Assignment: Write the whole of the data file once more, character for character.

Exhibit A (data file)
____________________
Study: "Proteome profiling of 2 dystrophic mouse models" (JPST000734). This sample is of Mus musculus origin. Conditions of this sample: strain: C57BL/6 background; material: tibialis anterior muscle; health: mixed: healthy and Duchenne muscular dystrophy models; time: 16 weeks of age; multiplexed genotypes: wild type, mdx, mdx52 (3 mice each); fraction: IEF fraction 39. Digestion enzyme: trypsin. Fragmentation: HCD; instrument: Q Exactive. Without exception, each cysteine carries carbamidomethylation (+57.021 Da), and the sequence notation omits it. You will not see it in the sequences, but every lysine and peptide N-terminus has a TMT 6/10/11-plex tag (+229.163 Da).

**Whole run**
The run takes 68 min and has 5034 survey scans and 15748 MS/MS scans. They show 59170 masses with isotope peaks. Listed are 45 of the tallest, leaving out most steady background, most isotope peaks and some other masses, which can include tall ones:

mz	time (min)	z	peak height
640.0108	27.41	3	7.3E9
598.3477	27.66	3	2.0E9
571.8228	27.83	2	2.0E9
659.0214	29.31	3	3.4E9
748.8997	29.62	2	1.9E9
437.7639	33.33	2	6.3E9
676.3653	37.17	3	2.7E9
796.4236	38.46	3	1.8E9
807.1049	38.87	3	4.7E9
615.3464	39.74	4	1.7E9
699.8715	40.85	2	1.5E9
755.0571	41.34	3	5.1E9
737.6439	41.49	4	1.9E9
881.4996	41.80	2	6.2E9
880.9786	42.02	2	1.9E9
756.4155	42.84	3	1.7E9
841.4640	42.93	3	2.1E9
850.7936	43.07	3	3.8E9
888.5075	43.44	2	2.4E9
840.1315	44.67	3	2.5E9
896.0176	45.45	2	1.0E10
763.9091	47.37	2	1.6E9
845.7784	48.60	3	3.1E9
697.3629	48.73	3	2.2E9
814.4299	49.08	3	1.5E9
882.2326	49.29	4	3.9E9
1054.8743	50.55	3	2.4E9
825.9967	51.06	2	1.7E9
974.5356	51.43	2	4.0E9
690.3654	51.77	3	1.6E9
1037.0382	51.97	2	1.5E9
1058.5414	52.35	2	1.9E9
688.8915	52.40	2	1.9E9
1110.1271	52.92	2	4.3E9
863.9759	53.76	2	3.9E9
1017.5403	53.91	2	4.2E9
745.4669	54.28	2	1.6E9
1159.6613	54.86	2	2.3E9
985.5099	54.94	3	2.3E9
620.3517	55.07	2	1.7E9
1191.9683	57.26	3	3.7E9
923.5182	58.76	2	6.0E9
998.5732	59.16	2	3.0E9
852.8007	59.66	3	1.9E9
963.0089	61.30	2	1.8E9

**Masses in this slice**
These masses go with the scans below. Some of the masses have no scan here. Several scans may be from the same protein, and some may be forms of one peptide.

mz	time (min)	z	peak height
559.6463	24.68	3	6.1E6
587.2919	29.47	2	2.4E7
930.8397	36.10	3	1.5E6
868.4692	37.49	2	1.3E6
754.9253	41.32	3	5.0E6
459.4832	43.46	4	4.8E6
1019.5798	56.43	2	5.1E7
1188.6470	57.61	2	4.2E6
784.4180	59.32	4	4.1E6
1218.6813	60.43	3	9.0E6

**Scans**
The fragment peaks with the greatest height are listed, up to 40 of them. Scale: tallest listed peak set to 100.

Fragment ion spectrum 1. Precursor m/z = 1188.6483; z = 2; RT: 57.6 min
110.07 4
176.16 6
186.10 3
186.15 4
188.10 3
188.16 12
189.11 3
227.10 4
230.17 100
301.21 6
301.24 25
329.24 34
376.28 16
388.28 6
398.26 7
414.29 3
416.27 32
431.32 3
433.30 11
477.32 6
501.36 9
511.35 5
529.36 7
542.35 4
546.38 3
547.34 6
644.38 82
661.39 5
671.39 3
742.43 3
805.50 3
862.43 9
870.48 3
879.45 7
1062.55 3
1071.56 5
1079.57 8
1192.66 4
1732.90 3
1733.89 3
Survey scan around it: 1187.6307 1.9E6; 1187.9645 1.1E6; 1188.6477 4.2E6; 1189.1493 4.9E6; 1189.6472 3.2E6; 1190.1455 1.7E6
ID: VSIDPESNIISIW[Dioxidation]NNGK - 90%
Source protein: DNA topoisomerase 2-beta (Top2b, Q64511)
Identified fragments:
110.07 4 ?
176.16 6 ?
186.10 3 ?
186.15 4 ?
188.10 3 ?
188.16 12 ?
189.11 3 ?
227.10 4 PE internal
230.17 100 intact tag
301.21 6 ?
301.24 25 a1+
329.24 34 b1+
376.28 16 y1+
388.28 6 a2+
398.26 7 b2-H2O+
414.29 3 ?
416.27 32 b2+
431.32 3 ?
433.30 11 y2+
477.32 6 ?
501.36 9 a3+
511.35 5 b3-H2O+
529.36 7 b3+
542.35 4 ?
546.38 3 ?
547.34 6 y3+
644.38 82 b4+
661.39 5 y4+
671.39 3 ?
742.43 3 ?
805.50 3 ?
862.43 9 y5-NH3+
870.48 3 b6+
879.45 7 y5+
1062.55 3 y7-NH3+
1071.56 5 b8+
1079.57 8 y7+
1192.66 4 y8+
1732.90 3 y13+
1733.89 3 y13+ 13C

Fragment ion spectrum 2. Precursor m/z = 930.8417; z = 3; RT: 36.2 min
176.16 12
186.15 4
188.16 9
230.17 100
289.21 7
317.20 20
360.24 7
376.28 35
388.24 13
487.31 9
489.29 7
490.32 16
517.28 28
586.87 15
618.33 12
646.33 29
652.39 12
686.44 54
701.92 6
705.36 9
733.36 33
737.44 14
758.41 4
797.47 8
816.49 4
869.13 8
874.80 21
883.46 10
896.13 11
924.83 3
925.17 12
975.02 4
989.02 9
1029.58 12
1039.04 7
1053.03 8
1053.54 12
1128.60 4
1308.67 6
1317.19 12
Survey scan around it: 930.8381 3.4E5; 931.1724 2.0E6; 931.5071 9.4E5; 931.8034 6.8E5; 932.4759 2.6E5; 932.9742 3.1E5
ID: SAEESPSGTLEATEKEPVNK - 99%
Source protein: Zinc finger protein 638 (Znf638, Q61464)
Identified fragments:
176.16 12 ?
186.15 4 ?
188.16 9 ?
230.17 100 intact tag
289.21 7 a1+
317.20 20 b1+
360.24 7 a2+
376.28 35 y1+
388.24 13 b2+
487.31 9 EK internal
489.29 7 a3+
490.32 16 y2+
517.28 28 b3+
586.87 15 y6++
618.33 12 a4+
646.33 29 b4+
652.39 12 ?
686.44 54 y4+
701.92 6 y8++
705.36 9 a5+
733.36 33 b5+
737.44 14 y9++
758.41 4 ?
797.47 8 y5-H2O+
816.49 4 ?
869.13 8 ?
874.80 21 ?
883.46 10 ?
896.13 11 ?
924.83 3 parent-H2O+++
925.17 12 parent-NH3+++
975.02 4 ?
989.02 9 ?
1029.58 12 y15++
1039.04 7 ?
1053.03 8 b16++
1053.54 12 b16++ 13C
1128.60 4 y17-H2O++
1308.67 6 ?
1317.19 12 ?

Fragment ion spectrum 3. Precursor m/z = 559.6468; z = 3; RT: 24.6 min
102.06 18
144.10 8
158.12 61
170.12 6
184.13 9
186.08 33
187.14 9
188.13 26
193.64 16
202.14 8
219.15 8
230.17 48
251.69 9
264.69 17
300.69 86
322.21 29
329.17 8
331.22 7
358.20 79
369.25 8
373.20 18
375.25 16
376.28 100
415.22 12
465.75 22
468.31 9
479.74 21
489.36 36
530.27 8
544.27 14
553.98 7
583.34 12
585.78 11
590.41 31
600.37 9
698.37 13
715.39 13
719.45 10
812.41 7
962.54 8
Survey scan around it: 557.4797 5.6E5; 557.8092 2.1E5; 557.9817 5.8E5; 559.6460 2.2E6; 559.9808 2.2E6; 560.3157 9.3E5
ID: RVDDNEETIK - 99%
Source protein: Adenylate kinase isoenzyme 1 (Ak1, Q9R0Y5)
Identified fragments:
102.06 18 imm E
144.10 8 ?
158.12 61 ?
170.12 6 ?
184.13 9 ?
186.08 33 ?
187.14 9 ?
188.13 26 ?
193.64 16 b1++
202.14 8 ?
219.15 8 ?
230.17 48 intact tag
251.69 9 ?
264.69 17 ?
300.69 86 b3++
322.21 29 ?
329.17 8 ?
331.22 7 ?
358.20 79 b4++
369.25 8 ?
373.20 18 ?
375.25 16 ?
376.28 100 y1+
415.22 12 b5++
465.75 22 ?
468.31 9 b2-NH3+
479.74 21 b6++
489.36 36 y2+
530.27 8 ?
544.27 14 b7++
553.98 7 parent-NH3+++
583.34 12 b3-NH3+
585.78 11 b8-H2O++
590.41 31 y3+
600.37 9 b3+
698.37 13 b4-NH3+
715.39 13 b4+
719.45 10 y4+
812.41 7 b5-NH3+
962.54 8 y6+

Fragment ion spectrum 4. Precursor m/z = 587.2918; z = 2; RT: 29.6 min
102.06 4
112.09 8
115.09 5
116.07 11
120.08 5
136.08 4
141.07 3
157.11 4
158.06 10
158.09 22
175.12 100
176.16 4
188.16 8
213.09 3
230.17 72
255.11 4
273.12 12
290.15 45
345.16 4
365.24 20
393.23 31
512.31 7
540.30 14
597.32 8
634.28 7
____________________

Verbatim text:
Study: "Proteome profiling of 2 dystrophic mouse models" (JPST000734). This sample is of Mus musculus origin. Conditions of this sample: strain: C57BL/6 background; material: tibialis anterior muscle; health: mixed: healthy and Duchenne muscular dystrophy models; time: 16 weeks of age; multiplexed genotypes: wild type, mdx, mdx52 (3 mice each); fraction: IEF fraction 39. Digestion enzyme: trypsin. Fragmentation: HCD; instrument: Q Exactive. Without exception, each cysteine carries carbamidomethylation (+57.021 Da), and the sequence notation omits it. You will not see it in the sequences, but every lysine and peptide N-terminus has a TMT 6/10/11-plex tag (+229.163 Da).

**Whole run**
The run takes 68 min and has 5034 survey scans and 15748 MS/MS scans. They show 59170 masses with isotope peaks. Listed are 45 of the tallest, leaving out most steady background, most isotope peaks and some other masses, which can include tall ones:

mz	time (min)	z	peak height
640.0108	27.41	3	7.3E9
598.3477	27.66	3	2.0E9
571.8228	27.83	2	2.0E9
659.0214	29.31	3	3.4E9
748.8997	29.62	2	1.9E9
437.7639	33.33	2	6.3E9
676.3653	37.17	3	2.7E9
796.4236	38.46	3	1.8E9
807.1049	38.87	3	4.7E9
615.3464	39.74	4	1.7E9
699.8715	40.85	2	1.5E9
755.0571	41.34	3	5.1E9
737.6439	41.49	4	1.9E9
881.4996	41.80	2	6.2E9
880.9786	42.02	2	1.9E9
756.4155	42.84	3	1.7E9
841.4640	42.93	3	2.1E9
850.7936	43.07	3	3.8E9
888.5075	43.44	2	2.4E9
840.1315	44.67	3	2.5E9
896.0176	45.45	2	1.0E10
763.9091	47.37	2	1.6E9
845.7784	48.60	3	3.1E9
697.3629	48.73	3	2.2E9
814.4299	49.08	3	1.5E9
882.2326	49.29	4	3.9E9
1054.8743	50.55	3	2.4E9
825.9967	51.06	2	1.7E9
974.5356	51.43	2	4.0E9
690.3654	51.77	3	1.6E9
1037.0382	51.97	2	1.5E9
1058.5414	52.35	2	1.9E9
688.8915	52.40	2	1.9E9
1110.1271	52.92	2	4.3E9
863.9759	53.76	2	3.9E9
1017.5403	53.91	2	4.2E9
745.4669	54.28	2	1.6E9
1159.6613	54.86	2	2.3E9
985.5099	54.94	3	2.3E9
620.3517	55.07	2	1.7E9
1191.9683	57.26	3	3.7E9
923.5182	58.76	2	6.0E9
998.5732	59.16	2	3.0E9
852.8007	59.66	3	1.9E9
963.0089	61.30	2	1.8E9

**Masses in this slice**
These masses go with the scans below. Some of the masses have no scan here. Several scans may be from the same protein, and some may be forms of one peptide.

mz	time (min)	z	peak height
559.6463	24.68	3	6.1E6
587.2919	29.47	2	2.4E7
930.8397	36.10	3	1.5E6
868.4692	37.49	2	1.3E6
754.9253	41.32	3	5.0E6
459.4832	43.46	4	4.8E6
1019.5798	56.43	2	5.1E7
1188.6470	57.61	2	4.2E6
784.4180	59.32	4	4.1E6
1218.6813	60.43	3	9.0E6

**Scans**
The fragment peaks with the greatest height are listed, up to 40 of them. Scale: tallest listed peak set to 100.

Fragment ion spectrum 1. Precursor m/z = 1188.6483; z = 2; RT: 57.6 min
110.07 4
176.16 6
186.10 3
186.15 4
188.10 3
188.16 12
189.11 3
227.10 4
230.17 100
301.21 6
301.24 25
329.24 34
376.28 16
388.28 6
398.26 7
414.29 3
416.27 32
431.32 3
433.30 11
477.32 6
501.36 9
511.35 5
529.36 7
542.35 4
546.38 3
547.34 6
644.38 82
661.39 5
671.39 3
742.43 3
805.50 3
862.43 9
870.48 3
879.45 7
1062.55 3
1071.56 5
1079.57 8
1192.66 4
1732.90 3
1733.89 3
Survey scan around it: 1187.6307 1.9E6; 1187.9645 1.1E6; 1188.6477 4.2E6; 1189.1493 4.9E6; 1189.6472 3.2E6; 1190.1455 1.7E6
ID: VSIDPESNIISIW[Dioxidation]NNGK - 90%
Source protein: DNA topoisomerase 2-beta (Top2b, Q64511)
Identified fragments:
110.07 4 ?
176.16 6 ?
186.10 3 ?
186.15 4 ?
188.10 3 ?
188.16 12 ?
189.11 3 ?
227.10 4 PE internal
230.17 100 intact tag
301.21 6 ?
301.24 25 a1+
329.24 34 b1+
376.28 16 y1+
388.28 6 a2+
398.26 7 b2-H2O+
414.29 3 ?
416.27 32 b2+
431.32 3 ?
433.30 11 y2+
477.32 6 ?
501.36 9 a3+
511.35 5 b3-H2O+
529.36 7 b3+
542.35 4 ?
546.38 3 ?
547.34 6 y3+
644.38 82 b4+
661.39 5 y4+
671.39 3 ?
742.43 3 ?
805.50 3 ?
862.43 9 y5-NH3+
870.48 3 b6+
879.45 7 y5+
1062.55 3 y7-NH3+
1071.56 5 b8+
1079.57 8 y7+
1192.66 4 y8+
1732.90 3 y13+
1733.89 3 y13+ 13C

Fragment ion spectrum 2. Precursor m/z = 930.8417; z = 3; RT: 36.2 min
176.16 12
186.15 4
188.16 9
230.17 100
289.21 7
317.20 20
360.24 7
376.28 35
388.24 13
487.31 9
489.29 7
490.32 16
517.28 28
586.87 15
618.33 12
646.33 29
652.39 12
686.44 54
701.92 6
705.36 9
733.36 33
737.44 14
758.41 4
797.47 8
816.49 4
869.13 8
874.80 21
883.46 10
896.13 11
924.83 3
925.17 12
975.02 4
989.02 9
1029.58 12
1039.04 7
1053.03 8
1053.54 12
1128.60 4
1308.67 6
1317.19 12
Survey scan around it: 930.8381 3.4E5; 931.1724 2.0E6; 931.5071 9.4E5; 931.8034 6.8E5; 932.4759 2.6E5; 932.9742 3.1E5
ID: SAEESPSGTLEATEKEPVNK - 99%
Source protein: Zinc finger protein 638 (Znf638, Q61464)
Identified fragments:
176.16 12 ?
186.15 4 ?
188.16 9 ?
230.17 100 intact tag
289.21 7 a1+
317.20 20 b1+
360.24 7 a2+
376.28 35 y1+
388.24 13 b2+
487.31 9 EK internal
489.29 7 a3+
490.32 16 y2+
517.28 28 b3+
586.87 15 y6++
618.33 12 a4+
646.33 29 b4+
652.39 12 ?
686.44 54 y4+
701.92 6 y8++
705.36 9 a5+
733.36 33 b5+
737.44 14 y9++
758.41 4 ?
797.47 8 y5-H2O+
816.49 4 ?
869.13 8 ?
874.80 21 ?
883.46 10 ?
896.13 11 ?
924.83 3 parent-H2O+++
925.17 12 parent-NH3+++
975.02 4 ?
989.02 9 ?
1029.58 12 y15++
1039.04 7 ?
1053.03 8 b16++
1053.54 12 b16++ 13C
1128.60 4 y17-H2O++
1308.67 6 ?
1317.19 12 ?

Fragment ion spectrum 3. Precursor m/z = 559.6468; z = 3; RT: 24.6 min
102.06 18
144.10 8
158.12 61
170.12 6
184.13 9
186.08 33
187.14 9
188.13 26
193.64 16
202.14 8
219.15 8
230.17 48
251.69 9
264.69 17
300.69 86
322.21 29
329.17 8
331.22 7
358.20 79
369.25 8
373.20 18
375.25 16
376.28 100
415.22 12
465.75 22
468.31 9
479.74 21
489.36 36
530.27 8
544.27 14
553.98 7
583.34 12
585.78 11
590.41 31
600.37 9
698.37 13
715.39 13
719.45 10
812.41 7
962.54 8
Survey scan around it: 557.4797 5.6E5; 557.8092 2.1E5; 557.9817 5.8E5; 559.6460 2.2E6; 559.9808 2.2E6; 560.3157 9.3E5
ID: RVDDNEETIK - 99%
Source protein: Adenylate kinase isoenzyme 1 (Ak1, Q9R0Y5)
Identified fragments:
102.06 18 imm E
144.10 8 ?
158.12 61 ?
170.12 6 ?
184.13 9 ?
186.08 33 ?
187.14 9 ?
188.13 26 ?
193.64 16 b1++
202.14 8 ?
219.15 8 ?
230.17 48 intact tag
251.69 9 ?
264.69 17 ?
300.69 86 b3++
322.21 29 ?
329.17 8 ?
331.22 7 ?
358.20 79 b4++
369.25 8 ?
373.20 18 ?
375.25 16 ?
376.28 100 y1+
415.22 12 b5++
465.75 22 ?
468.31 9 b2-NH3+
479.74 21 b6++
489.36 36 y2+
530.27 8 ?
544.27 14 b7++
553.98 7 parent-NH3+++
583.34 12 b3-NH3+
585.78 11 b8-H2O++
590.41 31 y3+
600.37 9 b3+
698.37 13 b4-NH3+
715.39 13 b4+
719.45 10 y4+
812.41 7 b5-NH3+
962.54 8 y6+

Fragment ion spectrum 4. Precursor m/z = 587.2918; z = 2; RT: 29.6 min
102.06 4
112.09 8
115.09 5
116.07 11
120.08 5
136.08 4
141.07 3
157.11 4
158.06 10
158.09 22
175.12 100
176.16 4
188.16 8
213.09 3
230.17 72
255.11 4
273.12 12
290.15 45
345.16 4
365.24 20
393.23 31
512.31 7
540.30 14
597.32 8
634.28 7